The Russian Chief of the General Staff has repeatedly exaggerated Russian military capabilities globally. He has boasted in equally inflated fashion of his great military achievements in Syria. Two inept operatives from the Intelligence Directorate of the General Staff then screwed up the attempted assassination of Skripal’ in England just before President Putin’s re-election. And it now appears that their television interview to explain their innocence as determined seekers after culture has not even convinced the Russian public (see previous post). As if this were not enough, the Ministry now has another foul-up on its hands and this has to do with explanations for the shootdown of the Malaysian airliner MN17 over Ukraine on 17 July 2014, leaving nearly 300 dead.
When it first happened, the Russians announced that the plane had been shot down by a Ukrainian Su-25. That did not appear to convince anyone. Then they announced that it had been shot down by a “Buk” surface-to-air missile by Ukrainian forces in the village of Zaroshchenskoe. But it was pointed out that at the time the village was actually in the hands of the so-called Donetsk People’s Republic (mercenaries working for Russia aided and abetted by separatist Russians in Eastern Ukraine.) Somehow, undeterred and devoid of embarrassment, the Ministry plodded on relentlessly.
The international investigators then found serial numbers relating to the missile that downed the plane and asked the Russians to check their provenance. Silence. Four months later appears a peculiar set of documents where the the signature for production of the item is nearly a year off the mark from the rest of the evidence. To say the least at least one Russian newspaper did not find this terribly convincing and it reproduces the documents in its pages on the web (“Vosstanovlennomu verit’? Dokumenty ob ukrainskoi prinadlezhnosti rakety sbivshei ‘Boing” MN 17, vyzyvayut eshche bol’she voprosov k Minoborony RF”, Novaya Gazeta, 18 September 2018.)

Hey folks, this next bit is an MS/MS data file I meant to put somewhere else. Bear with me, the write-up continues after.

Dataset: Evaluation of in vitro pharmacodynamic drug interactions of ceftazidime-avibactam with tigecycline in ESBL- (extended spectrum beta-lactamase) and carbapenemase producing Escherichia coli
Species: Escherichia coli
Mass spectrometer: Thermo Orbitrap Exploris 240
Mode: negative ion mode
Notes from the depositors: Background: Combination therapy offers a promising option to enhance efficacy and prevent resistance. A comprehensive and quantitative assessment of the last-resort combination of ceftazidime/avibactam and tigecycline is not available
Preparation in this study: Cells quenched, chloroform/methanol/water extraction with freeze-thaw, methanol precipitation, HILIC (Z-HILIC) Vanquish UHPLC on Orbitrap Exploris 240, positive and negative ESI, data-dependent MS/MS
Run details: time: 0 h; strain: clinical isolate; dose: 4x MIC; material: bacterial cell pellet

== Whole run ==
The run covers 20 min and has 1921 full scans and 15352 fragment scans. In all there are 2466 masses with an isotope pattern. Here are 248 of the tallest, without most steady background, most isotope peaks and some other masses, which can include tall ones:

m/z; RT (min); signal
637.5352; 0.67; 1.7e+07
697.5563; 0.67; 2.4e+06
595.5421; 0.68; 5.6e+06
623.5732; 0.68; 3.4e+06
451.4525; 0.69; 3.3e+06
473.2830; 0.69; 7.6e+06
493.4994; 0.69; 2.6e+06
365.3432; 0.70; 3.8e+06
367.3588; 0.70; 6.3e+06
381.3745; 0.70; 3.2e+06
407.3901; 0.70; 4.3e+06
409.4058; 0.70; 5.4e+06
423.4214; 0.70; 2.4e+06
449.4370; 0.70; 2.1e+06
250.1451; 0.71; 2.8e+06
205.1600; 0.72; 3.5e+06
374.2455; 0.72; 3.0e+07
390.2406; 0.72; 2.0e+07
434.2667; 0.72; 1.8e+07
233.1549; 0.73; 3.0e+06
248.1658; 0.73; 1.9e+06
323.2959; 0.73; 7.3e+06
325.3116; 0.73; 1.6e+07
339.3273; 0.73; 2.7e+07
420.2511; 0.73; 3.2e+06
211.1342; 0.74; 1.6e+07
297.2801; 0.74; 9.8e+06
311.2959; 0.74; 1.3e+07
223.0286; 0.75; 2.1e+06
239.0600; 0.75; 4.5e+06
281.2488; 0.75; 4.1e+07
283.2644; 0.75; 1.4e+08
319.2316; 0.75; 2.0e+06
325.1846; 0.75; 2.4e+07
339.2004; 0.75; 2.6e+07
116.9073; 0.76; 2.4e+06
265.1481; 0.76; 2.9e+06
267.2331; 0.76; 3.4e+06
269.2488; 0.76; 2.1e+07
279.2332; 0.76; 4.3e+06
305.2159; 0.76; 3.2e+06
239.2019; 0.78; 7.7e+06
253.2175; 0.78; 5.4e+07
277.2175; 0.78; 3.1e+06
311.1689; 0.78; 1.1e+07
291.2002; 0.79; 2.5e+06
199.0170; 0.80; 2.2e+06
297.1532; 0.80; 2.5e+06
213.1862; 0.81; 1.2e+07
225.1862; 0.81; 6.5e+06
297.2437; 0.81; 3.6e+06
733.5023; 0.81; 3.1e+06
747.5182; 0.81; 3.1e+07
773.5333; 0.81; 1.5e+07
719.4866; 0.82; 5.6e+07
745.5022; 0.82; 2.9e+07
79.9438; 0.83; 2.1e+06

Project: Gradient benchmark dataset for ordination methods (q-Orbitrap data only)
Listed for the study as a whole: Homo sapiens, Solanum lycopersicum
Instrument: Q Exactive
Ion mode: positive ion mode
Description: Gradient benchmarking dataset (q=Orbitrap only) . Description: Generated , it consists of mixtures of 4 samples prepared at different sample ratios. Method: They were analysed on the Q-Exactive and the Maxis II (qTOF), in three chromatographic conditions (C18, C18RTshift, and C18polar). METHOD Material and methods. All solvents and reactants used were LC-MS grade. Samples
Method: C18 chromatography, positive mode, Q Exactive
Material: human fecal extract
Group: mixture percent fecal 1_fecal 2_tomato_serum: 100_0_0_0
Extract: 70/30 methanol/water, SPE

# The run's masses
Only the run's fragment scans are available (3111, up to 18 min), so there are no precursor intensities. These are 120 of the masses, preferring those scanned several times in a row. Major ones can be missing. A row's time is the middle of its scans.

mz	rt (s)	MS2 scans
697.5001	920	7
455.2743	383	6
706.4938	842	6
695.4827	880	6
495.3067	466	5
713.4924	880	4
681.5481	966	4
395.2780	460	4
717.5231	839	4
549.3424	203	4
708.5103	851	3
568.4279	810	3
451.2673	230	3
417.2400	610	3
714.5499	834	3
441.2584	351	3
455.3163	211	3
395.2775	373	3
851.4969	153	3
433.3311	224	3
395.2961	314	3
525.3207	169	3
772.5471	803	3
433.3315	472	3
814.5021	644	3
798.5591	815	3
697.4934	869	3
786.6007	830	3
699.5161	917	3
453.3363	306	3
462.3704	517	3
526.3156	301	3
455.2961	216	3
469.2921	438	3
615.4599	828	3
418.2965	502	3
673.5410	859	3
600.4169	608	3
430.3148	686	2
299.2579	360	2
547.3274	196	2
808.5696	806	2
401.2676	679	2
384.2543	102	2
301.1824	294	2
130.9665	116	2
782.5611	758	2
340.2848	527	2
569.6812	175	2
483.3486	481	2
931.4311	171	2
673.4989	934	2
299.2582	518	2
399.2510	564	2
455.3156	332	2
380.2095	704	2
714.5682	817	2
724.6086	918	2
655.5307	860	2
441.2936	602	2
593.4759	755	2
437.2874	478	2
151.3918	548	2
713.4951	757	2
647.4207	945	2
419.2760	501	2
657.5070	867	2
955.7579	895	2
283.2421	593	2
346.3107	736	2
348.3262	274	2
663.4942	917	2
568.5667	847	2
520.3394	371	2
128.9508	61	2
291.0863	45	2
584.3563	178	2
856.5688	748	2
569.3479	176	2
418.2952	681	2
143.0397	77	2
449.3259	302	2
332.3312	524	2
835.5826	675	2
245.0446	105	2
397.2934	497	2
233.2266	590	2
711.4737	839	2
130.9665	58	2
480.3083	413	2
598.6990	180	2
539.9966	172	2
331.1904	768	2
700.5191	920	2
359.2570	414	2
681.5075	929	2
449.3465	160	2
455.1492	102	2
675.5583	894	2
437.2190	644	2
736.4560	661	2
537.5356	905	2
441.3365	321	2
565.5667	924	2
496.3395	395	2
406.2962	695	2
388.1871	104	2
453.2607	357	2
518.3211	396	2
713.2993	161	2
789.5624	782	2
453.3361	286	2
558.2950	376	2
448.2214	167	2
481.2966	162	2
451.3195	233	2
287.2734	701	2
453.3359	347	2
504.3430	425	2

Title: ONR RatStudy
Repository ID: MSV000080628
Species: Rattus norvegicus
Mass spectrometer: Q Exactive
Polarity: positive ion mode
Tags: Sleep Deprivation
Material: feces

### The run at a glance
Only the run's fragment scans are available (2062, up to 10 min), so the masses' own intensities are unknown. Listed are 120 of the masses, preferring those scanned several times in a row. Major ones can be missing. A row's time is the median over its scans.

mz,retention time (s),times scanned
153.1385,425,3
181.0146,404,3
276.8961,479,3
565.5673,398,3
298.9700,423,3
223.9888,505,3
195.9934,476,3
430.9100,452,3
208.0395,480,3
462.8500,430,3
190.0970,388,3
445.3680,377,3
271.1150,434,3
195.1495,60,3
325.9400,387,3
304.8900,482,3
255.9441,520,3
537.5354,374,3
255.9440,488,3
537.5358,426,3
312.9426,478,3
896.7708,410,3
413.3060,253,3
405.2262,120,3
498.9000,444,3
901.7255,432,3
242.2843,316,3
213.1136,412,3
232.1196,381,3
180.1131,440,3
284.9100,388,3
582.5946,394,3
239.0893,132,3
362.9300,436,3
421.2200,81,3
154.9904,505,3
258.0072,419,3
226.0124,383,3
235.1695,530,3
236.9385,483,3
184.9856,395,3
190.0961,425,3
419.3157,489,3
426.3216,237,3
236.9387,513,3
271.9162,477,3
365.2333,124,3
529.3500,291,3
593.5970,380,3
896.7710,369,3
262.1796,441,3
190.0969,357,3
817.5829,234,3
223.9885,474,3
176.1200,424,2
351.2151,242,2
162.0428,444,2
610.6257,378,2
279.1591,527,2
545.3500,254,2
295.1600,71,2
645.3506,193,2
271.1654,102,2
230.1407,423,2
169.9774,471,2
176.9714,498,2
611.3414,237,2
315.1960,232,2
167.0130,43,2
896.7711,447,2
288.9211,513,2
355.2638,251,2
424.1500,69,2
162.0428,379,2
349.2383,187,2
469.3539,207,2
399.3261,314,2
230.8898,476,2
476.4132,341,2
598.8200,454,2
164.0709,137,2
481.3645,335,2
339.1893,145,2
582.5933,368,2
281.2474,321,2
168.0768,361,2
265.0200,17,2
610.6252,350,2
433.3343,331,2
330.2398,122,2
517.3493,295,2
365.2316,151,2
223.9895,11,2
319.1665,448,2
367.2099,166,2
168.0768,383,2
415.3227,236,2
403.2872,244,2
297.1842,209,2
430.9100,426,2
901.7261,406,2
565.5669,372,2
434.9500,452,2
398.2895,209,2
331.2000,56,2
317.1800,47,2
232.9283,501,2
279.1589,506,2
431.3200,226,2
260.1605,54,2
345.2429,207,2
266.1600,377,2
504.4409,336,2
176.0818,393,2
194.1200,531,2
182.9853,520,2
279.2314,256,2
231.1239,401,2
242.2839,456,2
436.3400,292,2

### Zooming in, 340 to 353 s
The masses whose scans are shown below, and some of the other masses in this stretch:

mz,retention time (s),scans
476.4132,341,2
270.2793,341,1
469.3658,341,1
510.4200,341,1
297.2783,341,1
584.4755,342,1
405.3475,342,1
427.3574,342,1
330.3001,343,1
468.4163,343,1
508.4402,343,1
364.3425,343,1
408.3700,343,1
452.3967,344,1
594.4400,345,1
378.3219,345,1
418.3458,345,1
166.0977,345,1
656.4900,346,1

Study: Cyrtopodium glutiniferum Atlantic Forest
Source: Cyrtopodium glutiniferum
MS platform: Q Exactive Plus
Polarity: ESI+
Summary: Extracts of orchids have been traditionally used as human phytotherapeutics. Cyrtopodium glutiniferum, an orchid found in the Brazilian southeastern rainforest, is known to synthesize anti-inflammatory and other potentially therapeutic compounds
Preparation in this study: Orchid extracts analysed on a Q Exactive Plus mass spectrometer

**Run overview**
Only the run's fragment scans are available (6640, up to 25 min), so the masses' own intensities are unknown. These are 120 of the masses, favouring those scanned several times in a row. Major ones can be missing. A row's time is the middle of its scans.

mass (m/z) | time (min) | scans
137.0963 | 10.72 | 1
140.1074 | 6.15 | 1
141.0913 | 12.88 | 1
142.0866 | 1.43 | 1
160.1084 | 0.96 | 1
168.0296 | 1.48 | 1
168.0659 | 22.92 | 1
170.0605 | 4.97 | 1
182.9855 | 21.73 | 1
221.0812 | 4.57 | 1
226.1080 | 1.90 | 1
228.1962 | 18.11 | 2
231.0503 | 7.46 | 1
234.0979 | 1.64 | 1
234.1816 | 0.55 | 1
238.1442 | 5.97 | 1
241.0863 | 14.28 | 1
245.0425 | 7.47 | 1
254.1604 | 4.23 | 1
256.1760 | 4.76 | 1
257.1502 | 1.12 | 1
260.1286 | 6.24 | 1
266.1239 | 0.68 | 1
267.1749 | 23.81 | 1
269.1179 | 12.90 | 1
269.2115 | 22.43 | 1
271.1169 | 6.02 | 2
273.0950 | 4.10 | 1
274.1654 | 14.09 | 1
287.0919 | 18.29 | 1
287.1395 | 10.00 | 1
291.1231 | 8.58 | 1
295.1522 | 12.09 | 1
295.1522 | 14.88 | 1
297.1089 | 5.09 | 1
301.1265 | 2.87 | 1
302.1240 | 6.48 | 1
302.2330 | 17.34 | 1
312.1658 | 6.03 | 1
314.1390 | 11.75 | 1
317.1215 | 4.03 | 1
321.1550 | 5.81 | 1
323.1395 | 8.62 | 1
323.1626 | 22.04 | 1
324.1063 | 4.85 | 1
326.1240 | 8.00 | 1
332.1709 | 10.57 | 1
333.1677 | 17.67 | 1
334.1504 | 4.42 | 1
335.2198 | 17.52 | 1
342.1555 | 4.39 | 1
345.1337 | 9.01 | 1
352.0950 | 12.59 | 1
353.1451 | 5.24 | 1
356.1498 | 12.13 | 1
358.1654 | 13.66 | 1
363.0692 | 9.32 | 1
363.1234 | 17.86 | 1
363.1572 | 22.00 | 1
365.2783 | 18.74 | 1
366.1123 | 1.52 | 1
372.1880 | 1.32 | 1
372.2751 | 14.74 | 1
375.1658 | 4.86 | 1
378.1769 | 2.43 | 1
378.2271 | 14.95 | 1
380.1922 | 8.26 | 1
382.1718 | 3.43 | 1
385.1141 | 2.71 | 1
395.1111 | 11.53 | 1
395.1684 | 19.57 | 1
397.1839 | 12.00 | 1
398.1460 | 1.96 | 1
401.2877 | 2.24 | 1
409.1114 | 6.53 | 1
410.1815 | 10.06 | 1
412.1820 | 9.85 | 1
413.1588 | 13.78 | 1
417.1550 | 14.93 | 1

This kind of schoolboy fib-telling by the régime may not much matter within Russia today because no one in the population at large can do anything about it and it has become habitual. Election results are arranged well in advance. Errant behaviour by the rulers of Russia therefore carries no domestic cost. The trouble is that, because it has produced a culture where inaccuracy occurs without consequence, once Moscow is obliged to answer internationally for its behaviour lack of credibility does anything but serve the national interest. What goes around, comes around.